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Meet our seminarians: Brandon Belinsky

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Posted: 5/18/2007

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Brandon Belinsky Pilot photo/Gregory L. Tracy


Home Parish: St. Catherine of Alexandria, Westford. Seminary: St. Charles Borromeo Seminary, Philadelphia. High School: Westford Academy. Hobbies: Movies, games, books, blogging, billiards.

When was the first time you thought of priesthood? When I was 11 my parish priest asked me if I would consider the priesthood.

What were major Catholic activities you participated in prior to the seminary?

World Youth Day: Rome, Toronto, Food for the Poor Walk, various parish plays and bazaars.

What is your favorite Scripture

passage? Why?

Matthew 16:16 This is the primary and most profound profession of faith and it is upon this profession which Christ builds everything.

Who influenced/inspired you to priesthood? Please explain.

Father Bill Sullivan was my mentor as well as Father Roger Fomosi of the Archdiocese of Toronto.

What would you say to a young man who thinks he may have a vocation?

Trust your instincts and give it a try. If that’s not what God wants for you, you’ll know.

Is seminary formation what you thought it would be? How is it similar and different from your expectations?

Absolutely not! Hah! I thought that seminary formation would be always quiet and solemn and people walking around in black being quiet and prayerful 24/7. I was very intimidated. It’s not quite like that. You do have your times of prayer and quiet, but it’s well salted with vibrant activities and a whole lot of laughter.

What would people be surprised to know about you?

People might be surprised to know that I like some of your basic normal things such as stand-up comedy, country music, golf and going out with friends. I was (still am!) a drummer and a big computer nerd.

What activities would you recommend in order to foster a culture of vocations.

Definitely local (parish) retreats for younger men. We need to begin vocation formation in middle school and primary school. I think we need to develop the idea of sanctity, vocation and humility during earlier stages of development.

Did anyone invite you to consider priesthood? Please explain.

Yes. My pastor, Father Bill always encouraged me to explore the possibilities and to be open to what God was calling me to.

What were the spiritual events or activities that helped you develop and shape your personal relationship with Christ and His Church?

The most important event in my life that strengthened my relationship with the Most Holy Trinity was the time of personal retreat I spent at Madonna House Apostolate in Ontario, Canada. I was there for more than half a year and the spirituality of the place and the “duty-of-the-moment” culture wore off on me.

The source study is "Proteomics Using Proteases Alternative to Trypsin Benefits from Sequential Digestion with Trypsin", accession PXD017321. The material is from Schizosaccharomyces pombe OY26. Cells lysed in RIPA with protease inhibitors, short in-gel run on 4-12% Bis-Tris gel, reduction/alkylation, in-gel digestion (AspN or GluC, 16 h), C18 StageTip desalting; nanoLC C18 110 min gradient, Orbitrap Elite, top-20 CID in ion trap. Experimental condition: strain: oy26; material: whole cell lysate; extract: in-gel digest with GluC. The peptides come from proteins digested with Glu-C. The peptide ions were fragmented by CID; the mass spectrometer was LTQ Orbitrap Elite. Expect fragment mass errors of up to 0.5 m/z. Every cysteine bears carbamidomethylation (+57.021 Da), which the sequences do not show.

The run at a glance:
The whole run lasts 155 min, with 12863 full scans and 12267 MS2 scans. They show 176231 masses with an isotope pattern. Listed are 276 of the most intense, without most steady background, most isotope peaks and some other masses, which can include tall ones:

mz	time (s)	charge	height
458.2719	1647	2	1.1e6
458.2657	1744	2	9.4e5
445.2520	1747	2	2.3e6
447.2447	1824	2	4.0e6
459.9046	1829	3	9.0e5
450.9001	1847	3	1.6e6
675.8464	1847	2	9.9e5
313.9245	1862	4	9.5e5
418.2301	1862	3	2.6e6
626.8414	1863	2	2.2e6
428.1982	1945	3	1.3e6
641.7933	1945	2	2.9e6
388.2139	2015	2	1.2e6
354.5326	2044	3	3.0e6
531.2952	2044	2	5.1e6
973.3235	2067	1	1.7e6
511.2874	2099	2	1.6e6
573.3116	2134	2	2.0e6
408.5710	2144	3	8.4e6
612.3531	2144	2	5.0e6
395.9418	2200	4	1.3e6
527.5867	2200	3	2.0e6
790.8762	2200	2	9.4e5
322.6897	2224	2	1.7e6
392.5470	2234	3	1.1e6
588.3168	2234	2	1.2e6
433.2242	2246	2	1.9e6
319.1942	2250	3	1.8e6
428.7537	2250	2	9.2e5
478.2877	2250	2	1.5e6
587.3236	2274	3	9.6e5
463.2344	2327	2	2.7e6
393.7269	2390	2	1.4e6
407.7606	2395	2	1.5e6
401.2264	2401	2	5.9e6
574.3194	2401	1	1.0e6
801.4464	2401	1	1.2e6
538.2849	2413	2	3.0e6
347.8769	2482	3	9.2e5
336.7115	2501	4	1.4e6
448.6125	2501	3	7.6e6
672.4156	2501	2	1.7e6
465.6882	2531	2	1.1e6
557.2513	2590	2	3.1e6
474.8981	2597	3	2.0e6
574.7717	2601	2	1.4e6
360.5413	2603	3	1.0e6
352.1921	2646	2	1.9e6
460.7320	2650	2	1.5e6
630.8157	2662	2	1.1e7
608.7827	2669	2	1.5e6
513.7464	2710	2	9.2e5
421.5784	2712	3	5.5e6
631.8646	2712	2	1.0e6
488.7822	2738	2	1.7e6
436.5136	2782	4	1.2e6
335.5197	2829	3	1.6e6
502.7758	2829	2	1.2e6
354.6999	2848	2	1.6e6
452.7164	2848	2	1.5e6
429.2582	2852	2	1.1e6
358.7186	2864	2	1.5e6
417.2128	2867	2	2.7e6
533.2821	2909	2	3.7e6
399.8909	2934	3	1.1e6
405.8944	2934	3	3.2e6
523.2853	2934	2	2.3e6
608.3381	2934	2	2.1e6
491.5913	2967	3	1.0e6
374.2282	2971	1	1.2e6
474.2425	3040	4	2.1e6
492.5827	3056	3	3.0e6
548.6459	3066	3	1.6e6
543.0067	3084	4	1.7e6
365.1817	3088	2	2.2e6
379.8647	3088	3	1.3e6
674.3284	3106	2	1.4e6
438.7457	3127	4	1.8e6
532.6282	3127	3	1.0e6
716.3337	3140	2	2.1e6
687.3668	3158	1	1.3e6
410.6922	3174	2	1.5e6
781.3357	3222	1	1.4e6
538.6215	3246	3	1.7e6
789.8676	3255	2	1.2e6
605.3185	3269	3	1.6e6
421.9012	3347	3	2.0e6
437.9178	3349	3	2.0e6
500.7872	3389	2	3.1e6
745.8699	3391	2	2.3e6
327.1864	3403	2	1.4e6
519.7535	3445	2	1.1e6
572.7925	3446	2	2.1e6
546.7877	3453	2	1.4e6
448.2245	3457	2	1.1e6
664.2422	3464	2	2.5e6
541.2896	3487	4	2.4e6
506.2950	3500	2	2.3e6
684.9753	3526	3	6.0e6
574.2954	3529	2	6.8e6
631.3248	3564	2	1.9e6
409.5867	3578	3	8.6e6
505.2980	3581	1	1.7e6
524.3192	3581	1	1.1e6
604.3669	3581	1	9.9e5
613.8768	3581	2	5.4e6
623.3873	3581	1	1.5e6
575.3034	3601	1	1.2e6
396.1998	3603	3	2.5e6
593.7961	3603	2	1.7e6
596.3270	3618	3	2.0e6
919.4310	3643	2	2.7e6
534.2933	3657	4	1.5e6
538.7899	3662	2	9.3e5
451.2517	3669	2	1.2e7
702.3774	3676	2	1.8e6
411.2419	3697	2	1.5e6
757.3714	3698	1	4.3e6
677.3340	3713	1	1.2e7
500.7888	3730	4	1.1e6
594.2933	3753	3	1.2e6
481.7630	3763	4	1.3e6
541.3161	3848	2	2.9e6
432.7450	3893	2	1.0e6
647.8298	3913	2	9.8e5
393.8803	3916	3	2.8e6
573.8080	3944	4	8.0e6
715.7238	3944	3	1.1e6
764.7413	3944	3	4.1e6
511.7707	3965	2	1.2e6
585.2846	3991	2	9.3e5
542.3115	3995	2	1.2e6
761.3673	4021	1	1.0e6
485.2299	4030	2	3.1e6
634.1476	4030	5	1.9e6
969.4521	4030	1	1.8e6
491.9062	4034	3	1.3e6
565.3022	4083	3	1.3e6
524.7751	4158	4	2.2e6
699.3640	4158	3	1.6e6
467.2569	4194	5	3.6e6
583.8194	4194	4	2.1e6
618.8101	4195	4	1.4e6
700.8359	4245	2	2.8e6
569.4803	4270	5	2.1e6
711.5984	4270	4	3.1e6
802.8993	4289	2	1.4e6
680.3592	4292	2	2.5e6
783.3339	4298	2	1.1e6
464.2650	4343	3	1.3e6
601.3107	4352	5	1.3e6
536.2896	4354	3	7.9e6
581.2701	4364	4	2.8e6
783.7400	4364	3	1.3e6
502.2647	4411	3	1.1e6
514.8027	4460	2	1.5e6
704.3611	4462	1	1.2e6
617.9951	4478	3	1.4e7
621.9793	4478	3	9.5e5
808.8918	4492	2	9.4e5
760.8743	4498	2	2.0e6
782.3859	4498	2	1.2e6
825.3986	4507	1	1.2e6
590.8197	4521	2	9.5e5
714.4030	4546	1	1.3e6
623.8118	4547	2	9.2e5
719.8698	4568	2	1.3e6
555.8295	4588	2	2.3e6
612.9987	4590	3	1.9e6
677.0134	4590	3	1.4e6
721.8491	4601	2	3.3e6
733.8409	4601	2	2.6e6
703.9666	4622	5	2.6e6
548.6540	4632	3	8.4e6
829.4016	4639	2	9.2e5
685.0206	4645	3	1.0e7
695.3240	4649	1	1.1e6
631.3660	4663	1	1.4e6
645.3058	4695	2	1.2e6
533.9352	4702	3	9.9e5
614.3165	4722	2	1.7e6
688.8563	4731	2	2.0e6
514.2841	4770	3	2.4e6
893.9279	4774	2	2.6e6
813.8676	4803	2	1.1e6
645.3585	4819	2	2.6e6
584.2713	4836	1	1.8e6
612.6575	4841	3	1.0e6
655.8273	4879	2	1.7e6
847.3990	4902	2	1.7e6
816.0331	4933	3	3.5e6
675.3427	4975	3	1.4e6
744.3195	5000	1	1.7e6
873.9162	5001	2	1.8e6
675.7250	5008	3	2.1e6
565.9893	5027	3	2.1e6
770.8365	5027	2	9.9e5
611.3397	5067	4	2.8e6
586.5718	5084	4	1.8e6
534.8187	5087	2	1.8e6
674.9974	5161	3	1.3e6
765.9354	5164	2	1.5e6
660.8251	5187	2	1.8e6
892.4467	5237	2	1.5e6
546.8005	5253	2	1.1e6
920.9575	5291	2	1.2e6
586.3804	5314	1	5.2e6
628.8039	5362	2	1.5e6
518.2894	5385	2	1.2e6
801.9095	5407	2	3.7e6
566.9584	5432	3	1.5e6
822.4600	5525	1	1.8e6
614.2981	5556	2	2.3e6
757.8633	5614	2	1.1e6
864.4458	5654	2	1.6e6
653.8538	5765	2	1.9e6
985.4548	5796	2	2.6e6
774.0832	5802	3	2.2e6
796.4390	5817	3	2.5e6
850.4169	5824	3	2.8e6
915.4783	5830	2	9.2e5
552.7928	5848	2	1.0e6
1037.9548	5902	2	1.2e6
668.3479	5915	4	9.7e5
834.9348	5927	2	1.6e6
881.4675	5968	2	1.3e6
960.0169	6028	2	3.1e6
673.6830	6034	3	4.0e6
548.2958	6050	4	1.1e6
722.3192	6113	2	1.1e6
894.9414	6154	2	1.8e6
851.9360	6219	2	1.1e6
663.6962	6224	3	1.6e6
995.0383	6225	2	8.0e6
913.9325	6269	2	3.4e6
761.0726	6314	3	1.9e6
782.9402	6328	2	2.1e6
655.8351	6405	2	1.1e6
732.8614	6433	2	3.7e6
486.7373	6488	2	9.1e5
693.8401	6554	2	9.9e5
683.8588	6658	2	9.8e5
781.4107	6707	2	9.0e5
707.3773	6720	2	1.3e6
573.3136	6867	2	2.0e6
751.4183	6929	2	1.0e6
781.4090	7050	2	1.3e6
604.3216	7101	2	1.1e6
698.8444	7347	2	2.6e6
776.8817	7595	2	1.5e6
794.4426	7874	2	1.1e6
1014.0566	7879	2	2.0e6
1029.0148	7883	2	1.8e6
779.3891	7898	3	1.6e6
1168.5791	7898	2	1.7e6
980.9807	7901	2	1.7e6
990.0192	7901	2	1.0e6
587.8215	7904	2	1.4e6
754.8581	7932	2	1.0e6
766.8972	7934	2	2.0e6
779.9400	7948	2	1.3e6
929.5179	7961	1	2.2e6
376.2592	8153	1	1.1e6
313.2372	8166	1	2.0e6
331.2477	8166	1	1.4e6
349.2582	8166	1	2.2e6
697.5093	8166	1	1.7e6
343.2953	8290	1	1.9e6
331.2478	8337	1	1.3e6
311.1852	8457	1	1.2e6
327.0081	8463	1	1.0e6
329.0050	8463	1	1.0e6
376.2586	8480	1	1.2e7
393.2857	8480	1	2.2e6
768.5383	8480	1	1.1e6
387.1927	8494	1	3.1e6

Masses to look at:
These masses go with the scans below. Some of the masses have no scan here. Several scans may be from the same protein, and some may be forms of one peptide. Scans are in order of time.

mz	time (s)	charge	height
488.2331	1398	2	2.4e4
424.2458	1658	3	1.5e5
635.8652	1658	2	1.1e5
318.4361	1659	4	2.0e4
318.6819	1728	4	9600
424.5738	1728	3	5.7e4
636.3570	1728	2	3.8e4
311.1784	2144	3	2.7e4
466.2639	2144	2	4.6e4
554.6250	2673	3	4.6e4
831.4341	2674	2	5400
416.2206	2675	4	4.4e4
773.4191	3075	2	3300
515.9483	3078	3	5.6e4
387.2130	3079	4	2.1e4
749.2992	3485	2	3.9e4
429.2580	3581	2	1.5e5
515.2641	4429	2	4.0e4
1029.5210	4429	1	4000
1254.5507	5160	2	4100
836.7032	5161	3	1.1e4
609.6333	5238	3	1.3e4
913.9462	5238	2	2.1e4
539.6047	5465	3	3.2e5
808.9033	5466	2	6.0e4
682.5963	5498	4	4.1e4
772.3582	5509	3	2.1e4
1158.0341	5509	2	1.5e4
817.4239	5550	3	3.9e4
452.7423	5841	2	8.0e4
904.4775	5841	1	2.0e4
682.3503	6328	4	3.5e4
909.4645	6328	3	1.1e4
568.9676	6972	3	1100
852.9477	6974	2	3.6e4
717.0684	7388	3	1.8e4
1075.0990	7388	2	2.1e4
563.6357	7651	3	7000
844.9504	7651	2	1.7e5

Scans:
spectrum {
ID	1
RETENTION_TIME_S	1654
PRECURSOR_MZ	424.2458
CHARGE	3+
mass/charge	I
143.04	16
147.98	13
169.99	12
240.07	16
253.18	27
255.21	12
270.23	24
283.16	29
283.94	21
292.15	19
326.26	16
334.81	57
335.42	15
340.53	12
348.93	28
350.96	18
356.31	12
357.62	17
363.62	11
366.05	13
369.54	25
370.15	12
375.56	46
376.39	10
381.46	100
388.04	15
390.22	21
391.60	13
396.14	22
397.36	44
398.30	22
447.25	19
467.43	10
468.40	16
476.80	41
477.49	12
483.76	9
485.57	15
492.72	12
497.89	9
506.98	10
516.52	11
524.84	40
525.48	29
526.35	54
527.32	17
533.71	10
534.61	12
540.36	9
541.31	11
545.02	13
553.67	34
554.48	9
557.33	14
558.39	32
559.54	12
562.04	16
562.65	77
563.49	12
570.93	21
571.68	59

What are some of your favorite and most important spiritual readings/books/passages?

One of my favorite authors is Servant of God Catherine de Hueck Doherty. She’s written books such as “Bogoroditza,” “Dear Father,” “Dear Seminarian,” and “Poustinia.” She’s a major voice on the idea of inner peace and Konosis, or self-emptying.

Through the cardinal, God is

calling you personally to help rebuild His Church. How must the priest respond to this mandate today?

Luke in 5:11 says that Simon, James and John left everything to follow Christ. We are called to drop everything and go. When I was younger my parents always used to say “No! Not when you’re ready, now!” This is how we must look at this and go out to the flock and bring them home. In my opinion, we have to, as ministers and priests and future priests, lock arms, support one another and prevent each other from drowning in the culture of death, hate and hedonism.

How does the priest best follow in the footsteps of the Apostles?

The priest, a poor and humble man, is the local witness to the Gospel--the Good News of Jesus Christ--for the world. He is called to live among the people and be one of them and be an example to others with total dedication.

The Pilot, in cooperation with the Office of Vocations, is publishing a series of brief profiles of the men preparing for the priesthood in the Archdiocese of Boston. For other profiles or if you think God may be calling you to a vocation to the priesthood or religious life, visit the Vocations Office Web site at www.VocationsBoston.org.